8. Consider a big lifestyle change

It almost goes without saying: the fastest way to become fluent in English is to move to an English-speaking country. If you are determined to speak fluent English and can relocate for a few months, this will save a lot of time.

However, for most people, this just won’t be possible. Don’t worry if that applies to you because there are other big lifestyle changes you can make to boost your English level, including:

9. Plan your conversations when you can

This might seem like a silly tip for people who want to gain fluency. After all, fluency means being able to talk easily about anything you like! Well, that’s true — but if you aren’t there yet, then a bit of planning might boost your confidence.

10. Don’t focus too much on English grammar

Native speakers disobey the rules of their own language all of the time. This is something you’ll know if you’ve ever had to type out a recording of a spoken conversation. Many British high school students don’t know what a phrasal verb is, even though they use them all the time.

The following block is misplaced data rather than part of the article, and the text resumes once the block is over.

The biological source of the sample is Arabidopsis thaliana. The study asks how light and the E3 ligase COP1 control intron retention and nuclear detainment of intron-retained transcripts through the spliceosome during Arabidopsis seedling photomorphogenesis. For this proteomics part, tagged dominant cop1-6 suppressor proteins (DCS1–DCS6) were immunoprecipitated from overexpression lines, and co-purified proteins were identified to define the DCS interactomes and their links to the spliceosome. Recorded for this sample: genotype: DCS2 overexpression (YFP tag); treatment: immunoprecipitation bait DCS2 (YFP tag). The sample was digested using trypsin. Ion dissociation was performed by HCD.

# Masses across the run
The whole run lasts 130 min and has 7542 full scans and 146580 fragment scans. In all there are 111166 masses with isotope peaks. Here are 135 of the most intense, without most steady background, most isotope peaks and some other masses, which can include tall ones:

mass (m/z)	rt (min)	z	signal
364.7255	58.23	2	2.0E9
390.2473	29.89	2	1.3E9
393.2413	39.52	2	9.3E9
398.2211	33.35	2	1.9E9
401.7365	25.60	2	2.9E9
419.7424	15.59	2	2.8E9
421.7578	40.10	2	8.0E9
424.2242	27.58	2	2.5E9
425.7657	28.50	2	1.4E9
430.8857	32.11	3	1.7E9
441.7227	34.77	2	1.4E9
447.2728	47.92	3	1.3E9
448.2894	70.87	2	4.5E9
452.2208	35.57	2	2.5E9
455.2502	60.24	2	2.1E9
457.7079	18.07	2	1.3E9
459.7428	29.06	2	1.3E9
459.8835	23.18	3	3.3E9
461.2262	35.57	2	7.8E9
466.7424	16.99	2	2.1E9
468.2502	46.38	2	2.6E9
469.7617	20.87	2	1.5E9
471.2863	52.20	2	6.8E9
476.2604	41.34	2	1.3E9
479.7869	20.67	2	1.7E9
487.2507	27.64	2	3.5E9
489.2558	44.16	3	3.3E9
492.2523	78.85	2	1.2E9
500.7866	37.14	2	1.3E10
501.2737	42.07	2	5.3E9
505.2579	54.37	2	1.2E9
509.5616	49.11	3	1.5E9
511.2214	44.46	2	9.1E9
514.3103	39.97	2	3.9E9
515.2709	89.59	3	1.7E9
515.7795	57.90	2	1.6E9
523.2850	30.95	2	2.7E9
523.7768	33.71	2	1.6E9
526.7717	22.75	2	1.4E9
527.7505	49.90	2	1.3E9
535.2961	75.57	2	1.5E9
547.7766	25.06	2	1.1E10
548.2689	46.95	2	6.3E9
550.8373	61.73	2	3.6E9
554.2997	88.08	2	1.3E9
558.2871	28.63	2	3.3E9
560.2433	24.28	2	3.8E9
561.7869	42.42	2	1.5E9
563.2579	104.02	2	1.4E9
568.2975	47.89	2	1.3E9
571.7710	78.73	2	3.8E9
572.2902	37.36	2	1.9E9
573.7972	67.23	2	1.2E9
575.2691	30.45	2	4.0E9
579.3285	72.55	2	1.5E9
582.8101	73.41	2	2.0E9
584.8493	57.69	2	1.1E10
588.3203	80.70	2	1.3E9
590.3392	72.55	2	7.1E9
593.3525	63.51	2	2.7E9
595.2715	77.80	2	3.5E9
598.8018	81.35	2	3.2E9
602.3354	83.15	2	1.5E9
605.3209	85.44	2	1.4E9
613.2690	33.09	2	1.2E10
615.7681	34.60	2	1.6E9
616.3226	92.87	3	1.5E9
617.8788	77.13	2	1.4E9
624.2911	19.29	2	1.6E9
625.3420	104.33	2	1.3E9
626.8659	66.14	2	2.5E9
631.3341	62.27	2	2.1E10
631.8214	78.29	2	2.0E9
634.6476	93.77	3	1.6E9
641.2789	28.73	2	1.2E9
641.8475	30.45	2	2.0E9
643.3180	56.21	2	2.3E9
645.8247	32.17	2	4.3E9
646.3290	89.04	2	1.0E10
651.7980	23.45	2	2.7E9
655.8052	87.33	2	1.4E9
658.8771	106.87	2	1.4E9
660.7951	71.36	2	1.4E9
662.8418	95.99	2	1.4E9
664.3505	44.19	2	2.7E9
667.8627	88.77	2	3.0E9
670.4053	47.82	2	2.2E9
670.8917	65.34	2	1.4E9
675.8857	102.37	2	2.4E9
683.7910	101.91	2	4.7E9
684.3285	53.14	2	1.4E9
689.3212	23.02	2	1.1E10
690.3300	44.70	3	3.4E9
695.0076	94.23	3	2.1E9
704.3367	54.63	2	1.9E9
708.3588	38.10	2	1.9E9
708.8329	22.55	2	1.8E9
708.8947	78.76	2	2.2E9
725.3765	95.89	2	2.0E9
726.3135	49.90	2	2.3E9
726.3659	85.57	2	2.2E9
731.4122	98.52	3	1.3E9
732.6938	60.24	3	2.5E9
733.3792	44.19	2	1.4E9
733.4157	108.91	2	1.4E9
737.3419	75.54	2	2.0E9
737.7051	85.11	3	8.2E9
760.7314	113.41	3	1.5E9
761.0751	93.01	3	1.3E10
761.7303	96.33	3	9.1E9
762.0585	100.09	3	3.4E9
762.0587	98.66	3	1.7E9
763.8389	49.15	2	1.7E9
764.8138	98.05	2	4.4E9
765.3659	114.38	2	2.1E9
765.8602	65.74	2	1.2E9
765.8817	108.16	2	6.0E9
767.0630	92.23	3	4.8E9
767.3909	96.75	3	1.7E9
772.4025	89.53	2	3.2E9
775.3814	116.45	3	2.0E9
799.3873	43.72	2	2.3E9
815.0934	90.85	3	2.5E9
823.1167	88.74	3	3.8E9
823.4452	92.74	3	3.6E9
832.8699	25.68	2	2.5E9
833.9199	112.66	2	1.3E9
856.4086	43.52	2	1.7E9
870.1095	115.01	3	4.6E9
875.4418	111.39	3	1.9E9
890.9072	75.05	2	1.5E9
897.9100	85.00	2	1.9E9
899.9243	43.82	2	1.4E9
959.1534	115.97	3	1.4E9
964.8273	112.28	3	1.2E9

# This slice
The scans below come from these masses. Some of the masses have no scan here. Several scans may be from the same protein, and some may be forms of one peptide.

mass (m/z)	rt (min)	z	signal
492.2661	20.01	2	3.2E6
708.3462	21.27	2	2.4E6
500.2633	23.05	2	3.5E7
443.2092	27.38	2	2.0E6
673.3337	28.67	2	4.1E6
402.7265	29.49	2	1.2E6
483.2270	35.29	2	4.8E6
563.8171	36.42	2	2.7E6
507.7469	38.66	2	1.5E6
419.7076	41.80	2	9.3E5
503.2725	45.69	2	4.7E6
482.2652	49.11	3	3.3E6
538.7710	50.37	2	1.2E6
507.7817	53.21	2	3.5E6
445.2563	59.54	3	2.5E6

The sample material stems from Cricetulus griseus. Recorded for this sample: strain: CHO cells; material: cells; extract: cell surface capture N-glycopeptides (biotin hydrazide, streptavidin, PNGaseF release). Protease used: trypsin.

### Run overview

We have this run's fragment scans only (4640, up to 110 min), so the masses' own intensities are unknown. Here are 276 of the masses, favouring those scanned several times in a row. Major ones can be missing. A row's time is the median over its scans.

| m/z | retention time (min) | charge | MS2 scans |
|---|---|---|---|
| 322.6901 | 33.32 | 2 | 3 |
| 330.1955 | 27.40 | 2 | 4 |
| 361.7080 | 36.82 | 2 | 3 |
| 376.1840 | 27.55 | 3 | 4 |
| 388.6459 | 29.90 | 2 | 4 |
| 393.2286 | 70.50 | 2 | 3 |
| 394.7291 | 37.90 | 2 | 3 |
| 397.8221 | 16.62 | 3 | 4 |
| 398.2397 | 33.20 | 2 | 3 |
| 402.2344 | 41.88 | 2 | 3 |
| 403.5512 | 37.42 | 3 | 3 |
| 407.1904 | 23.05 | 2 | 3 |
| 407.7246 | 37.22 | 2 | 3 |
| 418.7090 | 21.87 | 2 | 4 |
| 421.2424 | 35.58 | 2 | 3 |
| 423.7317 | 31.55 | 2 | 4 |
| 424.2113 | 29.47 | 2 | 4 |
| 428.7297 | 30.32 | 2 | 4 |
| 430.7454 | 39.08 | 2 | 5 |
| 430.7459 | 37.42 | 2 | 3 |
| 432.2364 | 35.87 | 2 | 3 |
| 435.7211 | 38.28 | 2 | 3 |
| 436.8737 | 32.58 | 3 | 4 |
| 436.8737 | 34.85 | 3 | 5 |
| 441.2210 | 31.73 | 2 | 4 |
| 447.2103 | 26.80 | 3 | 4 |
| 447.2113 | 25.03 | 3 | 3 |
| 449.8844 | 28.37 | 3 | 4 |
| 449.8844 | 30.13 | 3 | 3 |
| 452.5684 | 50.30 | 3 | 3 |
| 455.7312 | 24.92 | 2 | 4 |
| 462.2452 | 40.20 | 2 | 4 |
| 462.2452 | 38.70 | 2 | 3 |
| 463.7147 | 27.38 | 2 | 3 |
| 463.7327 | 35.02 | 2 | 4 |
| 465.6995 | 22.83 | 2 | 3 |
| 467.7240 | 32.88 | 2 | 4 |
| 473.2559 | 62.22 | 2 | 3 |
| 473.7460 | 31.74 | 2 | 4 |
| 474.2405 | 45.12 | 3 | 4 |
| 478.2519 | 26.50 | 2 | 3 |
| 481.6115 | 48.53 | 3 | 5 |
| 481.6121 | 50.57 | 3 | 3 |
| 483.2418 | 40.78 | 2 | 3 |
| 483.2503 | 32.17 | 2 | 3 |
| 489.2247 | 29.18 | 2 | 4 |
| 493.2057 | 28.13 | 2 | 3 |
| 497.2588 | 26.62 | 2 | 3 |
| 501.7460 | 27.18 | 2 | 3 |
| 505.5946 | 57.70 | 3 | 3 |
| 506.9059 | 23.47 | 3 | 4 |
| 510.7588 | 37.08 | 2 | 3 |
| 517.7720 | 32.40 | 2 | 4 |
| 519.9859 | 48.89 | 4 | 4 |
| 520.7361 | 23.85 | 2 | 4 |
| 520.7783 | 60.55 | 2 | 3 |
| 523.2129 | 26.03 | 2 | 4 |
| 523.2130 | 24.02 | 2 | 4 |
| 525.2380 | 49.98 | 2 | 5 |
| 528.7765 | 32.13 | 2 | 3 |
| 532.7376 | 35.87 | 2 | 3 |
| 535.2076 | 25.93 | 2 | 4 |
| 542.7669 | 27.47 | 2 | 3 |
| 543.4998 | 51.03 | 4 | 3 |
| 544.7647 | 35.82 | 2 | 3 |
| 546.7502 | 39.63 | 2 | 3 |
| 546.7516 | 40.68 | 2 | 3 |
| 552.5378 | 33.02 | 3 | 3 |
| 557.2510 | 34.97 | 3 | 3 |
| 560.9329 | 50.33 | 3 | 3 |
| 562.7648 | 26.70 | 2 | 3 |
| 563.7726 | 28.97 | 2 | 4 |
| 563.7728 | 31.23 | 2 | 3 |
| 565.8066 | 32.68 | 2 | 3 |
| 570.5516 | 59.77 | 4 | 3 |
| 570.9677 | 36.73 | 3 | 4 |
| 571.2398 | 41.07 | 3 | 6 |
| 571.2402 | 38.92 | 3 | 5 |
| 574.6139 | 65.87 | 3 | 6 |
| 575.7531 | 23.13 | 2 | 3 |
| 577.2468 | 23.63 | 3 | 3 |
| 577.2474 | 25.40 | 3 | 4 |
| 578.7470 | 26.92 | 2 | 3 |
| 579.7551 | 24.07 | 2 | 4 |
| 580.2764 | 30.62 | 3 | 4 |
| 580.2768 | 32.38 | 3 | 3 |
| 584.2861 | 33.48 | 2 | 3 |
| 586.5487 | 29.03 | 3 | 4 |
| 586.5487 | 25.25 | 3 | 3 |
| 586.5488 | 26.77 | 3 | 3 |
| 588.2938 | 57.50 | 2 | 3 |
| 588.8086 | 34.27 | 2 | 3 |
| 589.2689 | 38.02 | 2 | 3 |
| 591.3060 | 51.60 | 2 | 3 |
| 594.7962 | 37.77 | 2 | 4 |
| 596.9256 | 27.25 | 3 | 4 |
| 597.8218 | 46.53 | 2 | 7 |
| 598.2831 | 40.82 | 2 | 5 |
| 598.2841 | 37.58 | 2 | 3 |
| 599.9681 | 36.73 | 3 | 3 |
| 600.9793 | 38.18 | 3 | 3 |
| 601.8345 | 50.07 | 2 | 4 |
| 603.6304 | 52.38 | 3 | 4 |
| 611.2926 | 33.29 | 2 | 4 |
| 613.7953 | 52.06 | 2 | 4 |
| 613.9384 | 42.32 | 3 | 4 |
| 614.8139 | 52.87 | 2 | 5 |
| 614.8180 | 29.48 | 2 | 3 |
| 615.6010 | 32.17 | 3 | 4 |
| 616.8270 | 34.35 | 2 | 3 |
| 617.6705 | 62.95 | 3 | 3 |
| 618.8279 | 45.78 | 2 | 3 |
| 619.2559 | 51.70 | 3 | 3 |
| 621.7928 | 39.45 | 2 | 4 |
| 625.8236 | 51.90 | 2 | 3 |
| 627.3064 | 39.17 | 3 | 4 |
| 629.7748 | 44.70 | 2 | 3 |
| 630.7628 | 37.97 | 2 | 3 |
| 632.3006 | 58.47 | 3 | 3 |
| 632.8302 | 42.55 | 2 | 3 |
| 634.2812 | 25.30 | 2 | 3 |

11. Make the most of technology

Many students (and even adults) consider translation tools like Google Translate and Sign Language Interpreter to be “cheating”. However, they are a valuable resource! Using these tools will improve your English much more than simply memorizing vocabulary lists.

12. Try some karaoke

Did you know that most languages including English had a myth about people who spoke the wrong way and made up stupid accents to try and appear clever? Well, if this is something which has affected your confidence, then don’t worry! There are many other ways that you can boost your Spanish level. Learn more in our Diploma in Hispanic Languages Course .